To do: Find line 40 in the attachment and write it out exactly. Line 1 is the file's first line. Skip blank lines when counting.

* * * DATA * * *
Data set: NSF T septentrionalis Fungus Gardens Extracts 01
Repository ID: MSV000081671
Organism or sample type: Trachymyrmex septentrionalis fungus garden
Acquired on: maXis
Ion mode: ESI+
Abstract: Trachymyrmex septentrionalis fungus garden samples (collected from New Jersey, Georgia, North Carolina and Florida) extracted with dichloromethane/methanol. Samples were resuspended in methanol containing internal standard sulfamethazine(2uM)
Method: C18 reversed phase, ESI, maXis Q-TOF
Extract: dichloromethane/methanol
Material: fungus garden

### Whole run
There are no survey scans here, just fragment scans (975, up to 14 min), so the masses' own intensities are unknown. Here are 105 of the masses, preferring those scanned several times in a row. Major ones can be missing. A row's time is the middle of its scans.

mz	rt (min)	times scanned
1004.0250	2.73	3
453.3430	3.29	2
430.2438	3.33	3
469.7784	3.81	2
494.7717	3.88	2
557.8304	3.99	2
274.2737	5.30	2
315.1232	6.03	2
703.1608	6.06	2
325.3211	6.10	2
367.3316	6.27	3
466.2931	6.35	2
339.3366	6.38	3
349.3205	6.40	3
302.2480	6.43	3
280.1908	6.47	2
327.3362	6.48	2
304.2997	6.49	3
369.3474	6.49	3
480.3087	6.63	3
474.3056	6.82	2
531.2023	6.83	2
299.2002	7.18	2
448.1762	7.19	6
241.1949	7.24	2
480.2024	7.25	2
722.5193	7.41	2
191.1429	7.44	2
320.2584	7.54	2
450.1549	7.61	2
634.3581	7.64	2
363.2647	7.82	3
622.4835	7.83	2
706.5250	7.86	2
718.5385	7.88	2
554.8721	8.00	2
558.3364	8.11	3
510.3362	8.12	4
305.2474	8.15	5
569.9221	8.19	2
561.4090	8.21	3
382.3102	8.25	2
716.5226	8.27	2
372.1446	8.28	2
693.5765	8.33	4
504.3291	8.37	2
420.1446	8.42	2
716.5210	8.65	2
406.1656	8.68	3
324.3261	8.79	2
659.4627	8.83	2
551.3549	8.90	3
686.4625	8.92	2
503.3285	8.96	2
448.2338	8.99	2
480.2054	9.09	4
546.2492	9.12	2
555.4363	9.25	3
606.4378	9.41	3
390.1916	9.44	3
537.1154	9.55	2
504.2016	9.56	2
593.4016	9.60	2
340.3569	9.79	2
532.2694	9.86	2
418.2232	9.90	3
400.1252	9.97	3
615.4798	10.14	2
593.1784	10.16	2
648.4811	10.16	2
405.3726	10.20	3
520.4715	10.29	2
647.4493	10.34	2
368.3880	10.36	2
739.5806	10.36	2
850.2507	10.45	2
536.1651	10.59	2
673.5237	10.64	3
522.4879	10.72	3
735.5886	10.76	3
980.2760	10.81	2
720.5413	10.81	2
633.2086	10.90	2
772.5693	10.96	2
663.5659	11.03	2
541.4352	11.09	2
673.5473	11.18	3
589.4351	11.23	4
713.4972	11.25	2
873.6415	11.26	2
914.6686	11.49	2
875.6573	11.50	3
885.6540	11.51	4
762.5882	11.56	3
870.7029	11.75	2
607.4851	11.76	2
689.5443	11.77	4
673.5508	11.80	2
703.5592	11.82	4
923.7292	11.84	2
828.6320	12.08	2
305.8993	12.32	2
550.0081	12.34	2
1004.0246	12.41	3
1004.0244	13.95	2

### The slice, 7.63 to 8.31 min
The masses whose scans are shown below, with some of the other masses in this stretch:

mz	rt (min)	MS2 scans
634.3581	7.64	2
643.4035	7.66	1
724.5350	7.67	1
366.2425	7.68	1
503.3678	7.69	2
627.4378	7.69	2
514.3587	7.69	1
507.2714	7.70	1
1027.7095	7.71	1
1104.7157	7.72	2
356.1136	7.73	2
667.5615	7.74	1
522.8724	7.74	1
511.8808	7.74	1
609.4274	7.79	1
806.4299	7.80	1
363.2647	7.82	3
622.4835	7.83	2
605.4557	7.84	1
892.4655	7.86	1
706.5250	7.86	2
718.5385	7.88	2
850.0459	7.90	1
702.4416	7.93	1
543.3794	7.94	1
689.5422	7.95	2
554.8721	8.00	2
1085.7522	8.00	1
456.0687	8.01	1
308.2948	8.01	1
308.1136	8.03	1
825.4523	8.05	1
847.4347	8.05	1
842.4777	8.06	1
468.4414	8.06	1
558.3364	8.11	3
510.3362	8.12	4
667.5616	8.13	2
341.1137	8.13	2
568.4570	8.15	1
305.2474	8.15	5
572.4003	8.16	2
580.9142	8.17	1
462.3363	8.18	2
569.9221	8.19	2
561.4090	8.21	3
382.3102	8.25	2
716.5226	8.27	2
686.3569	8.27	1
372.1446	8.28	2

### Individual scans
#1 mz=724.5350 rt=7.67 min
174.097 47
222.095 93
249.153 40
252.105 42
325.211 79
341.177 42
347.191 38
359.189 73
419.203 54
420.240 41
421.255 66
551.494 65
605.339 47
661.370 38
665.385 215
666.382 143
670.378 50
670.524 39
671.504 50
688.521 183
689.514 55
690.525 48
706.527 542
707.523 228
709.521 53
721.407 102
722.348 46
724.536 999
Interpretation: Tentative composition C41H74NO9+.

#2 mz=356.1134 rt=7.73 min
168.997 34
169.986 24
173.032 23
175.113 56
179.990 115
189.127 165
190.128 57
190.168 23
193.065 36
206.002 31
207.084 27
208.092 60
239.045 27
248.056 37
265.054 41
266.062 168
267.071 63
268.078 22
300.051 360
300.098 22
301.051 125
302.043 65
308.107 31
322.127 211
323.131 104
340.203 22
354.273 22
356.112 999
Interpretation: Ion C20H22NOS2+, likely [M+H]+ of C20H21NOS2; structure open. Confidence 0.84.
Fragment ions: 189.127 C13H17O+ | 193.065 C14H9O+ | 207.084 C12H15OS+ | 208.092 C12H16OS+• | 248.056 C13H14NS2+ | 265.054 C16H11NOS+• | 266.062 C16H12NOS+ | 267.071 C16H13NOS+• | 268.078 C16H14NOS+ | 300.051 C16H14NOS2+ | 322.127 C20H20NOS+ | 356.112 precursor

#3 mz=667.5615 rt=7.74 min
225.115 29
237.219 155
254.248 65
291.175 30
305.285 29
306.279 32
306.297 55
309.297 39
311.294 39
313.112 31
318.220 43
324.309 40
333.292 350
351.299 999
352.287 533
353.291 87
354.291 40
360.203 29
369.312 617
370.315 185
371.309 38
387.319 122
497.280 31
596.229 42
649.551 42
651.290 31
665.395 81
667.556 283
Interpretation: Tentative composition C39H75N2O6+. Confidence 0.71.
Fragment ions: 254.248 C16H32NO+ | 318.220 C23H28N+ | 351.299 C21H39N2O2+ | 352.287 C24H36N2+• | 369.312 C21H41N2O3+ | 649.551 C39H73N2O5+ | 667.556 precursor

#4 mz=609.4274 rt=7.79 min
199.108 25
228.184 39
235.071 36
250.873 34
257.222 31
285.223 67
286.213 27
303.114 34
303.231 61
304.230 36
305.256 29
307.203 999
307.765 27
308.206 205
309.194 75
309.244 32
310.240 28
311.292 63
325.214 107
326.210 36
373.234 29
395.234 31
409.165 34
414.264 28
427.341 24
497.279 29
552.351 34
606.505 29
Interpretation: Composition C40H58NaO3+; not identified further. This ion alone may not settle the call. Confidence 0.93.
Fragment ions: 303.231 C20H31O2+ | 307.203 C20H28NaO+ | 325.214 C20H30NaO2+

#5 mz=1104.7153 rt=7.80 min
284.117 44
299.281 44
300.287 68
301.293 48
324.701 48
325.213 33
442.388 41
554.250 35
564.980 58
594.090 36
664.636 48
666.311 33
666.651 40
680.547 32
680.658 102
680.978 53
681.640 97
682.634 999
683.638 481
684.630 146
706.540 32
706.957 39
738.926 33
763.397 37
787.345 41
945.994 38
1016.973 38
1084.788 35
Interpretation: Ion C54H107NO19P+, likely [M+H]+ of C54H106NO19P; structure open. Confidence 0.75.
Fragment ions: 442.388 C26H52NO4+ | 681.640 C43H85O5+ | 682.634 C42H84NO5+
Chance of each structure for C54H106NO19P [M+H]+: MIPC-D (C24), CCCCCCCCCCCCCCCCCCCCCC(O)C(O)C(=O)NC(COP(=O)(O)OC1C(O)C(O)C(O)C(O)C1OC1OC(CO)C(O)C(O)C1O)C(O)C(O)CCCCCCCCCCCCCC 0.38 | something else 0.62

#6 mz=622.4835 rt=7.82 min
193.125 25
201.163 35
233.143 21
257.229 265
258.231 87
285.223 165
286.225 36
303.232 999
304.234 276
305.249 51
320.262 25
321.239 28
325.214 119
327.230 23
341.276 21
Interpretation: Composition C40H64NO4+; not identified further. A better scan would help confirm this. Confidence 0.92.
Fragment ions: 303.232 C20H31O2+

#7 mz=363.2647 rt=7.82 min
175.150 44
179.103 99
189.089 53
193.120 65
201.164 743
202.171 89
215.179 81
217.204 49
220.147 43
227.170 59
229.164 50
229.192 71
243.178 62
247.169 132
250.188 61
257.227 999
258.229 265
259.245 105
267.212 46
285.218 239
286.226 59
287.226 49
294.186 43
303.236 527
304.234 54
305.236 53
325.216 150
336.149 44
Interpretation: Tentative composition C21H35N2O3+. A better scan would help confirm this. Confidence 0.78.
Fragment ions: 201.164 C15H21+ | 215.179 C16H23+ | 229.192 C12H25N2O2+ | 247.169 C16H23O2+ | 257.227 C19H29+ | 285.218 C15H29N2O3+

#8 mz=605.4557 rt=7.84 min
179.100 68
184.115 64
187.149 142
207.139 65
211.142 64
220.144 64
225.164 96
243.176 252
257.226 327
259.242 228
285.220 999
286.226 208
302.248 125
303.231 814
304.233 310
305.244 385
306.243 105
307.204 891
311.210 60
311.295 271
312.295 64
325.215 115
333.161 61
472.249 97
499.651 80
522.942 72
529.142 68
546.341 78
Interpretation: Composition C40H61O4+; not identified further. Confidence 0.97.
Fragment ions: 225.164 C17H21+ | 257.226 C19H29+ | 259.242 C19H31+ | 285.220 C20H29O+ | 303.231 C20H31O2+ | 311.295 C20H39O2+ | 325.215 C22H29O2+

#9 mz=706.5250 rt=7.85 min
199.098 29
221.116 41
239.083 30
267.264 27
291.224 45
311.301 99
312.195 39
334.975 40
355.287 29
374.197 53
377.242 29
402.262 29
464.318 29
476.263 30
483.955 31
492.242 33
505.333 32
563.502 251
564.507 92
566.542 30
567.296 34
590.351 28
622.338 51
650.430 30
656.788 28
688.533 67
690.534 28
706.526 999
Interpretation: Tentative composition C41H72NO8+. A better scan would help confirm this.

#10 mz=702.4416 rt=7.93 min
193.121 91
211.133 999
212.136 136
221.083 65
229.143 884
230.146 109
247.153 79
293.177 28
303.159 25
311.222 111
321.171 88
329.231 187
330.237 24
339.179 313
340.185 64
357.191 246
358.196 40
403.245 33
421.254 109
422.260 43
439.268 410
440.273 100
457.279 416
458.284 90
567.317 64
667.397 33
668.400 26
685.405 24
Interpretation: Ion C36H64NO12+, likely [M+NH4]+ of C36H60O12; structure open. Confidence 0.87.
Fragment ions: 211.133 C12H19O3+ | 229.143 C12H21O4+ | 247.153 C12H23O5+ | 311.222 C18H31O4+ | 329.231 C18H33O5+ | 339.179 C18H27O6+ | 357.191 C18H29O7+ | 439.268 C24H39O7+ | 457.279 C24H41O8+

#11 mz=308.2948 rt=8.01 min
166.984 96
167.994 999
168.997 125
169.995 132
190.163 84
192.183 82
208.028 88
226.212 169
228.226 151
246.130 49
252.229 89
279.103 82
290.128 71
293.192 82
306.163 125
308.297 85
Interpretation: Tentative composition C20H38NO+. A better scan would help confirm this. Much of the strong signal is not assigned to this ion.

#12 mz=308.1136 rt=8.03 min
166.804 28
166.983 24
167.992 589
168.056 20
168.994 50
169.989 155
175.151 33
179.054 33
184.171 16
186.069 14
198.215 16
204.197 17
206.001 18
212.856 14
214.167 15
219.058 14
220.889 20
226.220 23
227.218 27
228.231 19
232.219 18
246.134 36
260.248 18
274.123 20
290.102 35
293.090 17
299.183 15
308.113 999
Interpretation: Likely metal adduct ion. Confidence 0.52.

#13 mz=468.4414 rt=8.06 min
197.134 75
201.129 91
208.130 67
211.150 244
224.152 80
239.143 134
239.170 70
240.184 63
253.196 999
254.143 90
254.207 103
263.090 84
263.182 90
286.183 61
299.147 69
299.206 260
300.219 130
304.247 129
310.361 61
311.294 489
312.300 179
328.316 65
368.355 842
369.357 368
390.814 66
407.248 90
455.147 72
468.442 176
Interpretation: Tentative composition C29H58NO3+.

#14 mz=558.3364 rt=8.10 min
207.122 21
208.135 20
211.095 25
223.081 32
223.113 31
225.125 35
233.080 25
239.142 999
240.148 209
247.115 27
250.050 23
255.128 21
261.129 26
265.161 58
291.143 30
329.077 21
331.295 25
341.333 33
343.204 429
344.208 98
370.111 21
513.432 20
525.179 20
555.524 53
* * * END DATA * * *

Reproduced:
191.1429	7.44	2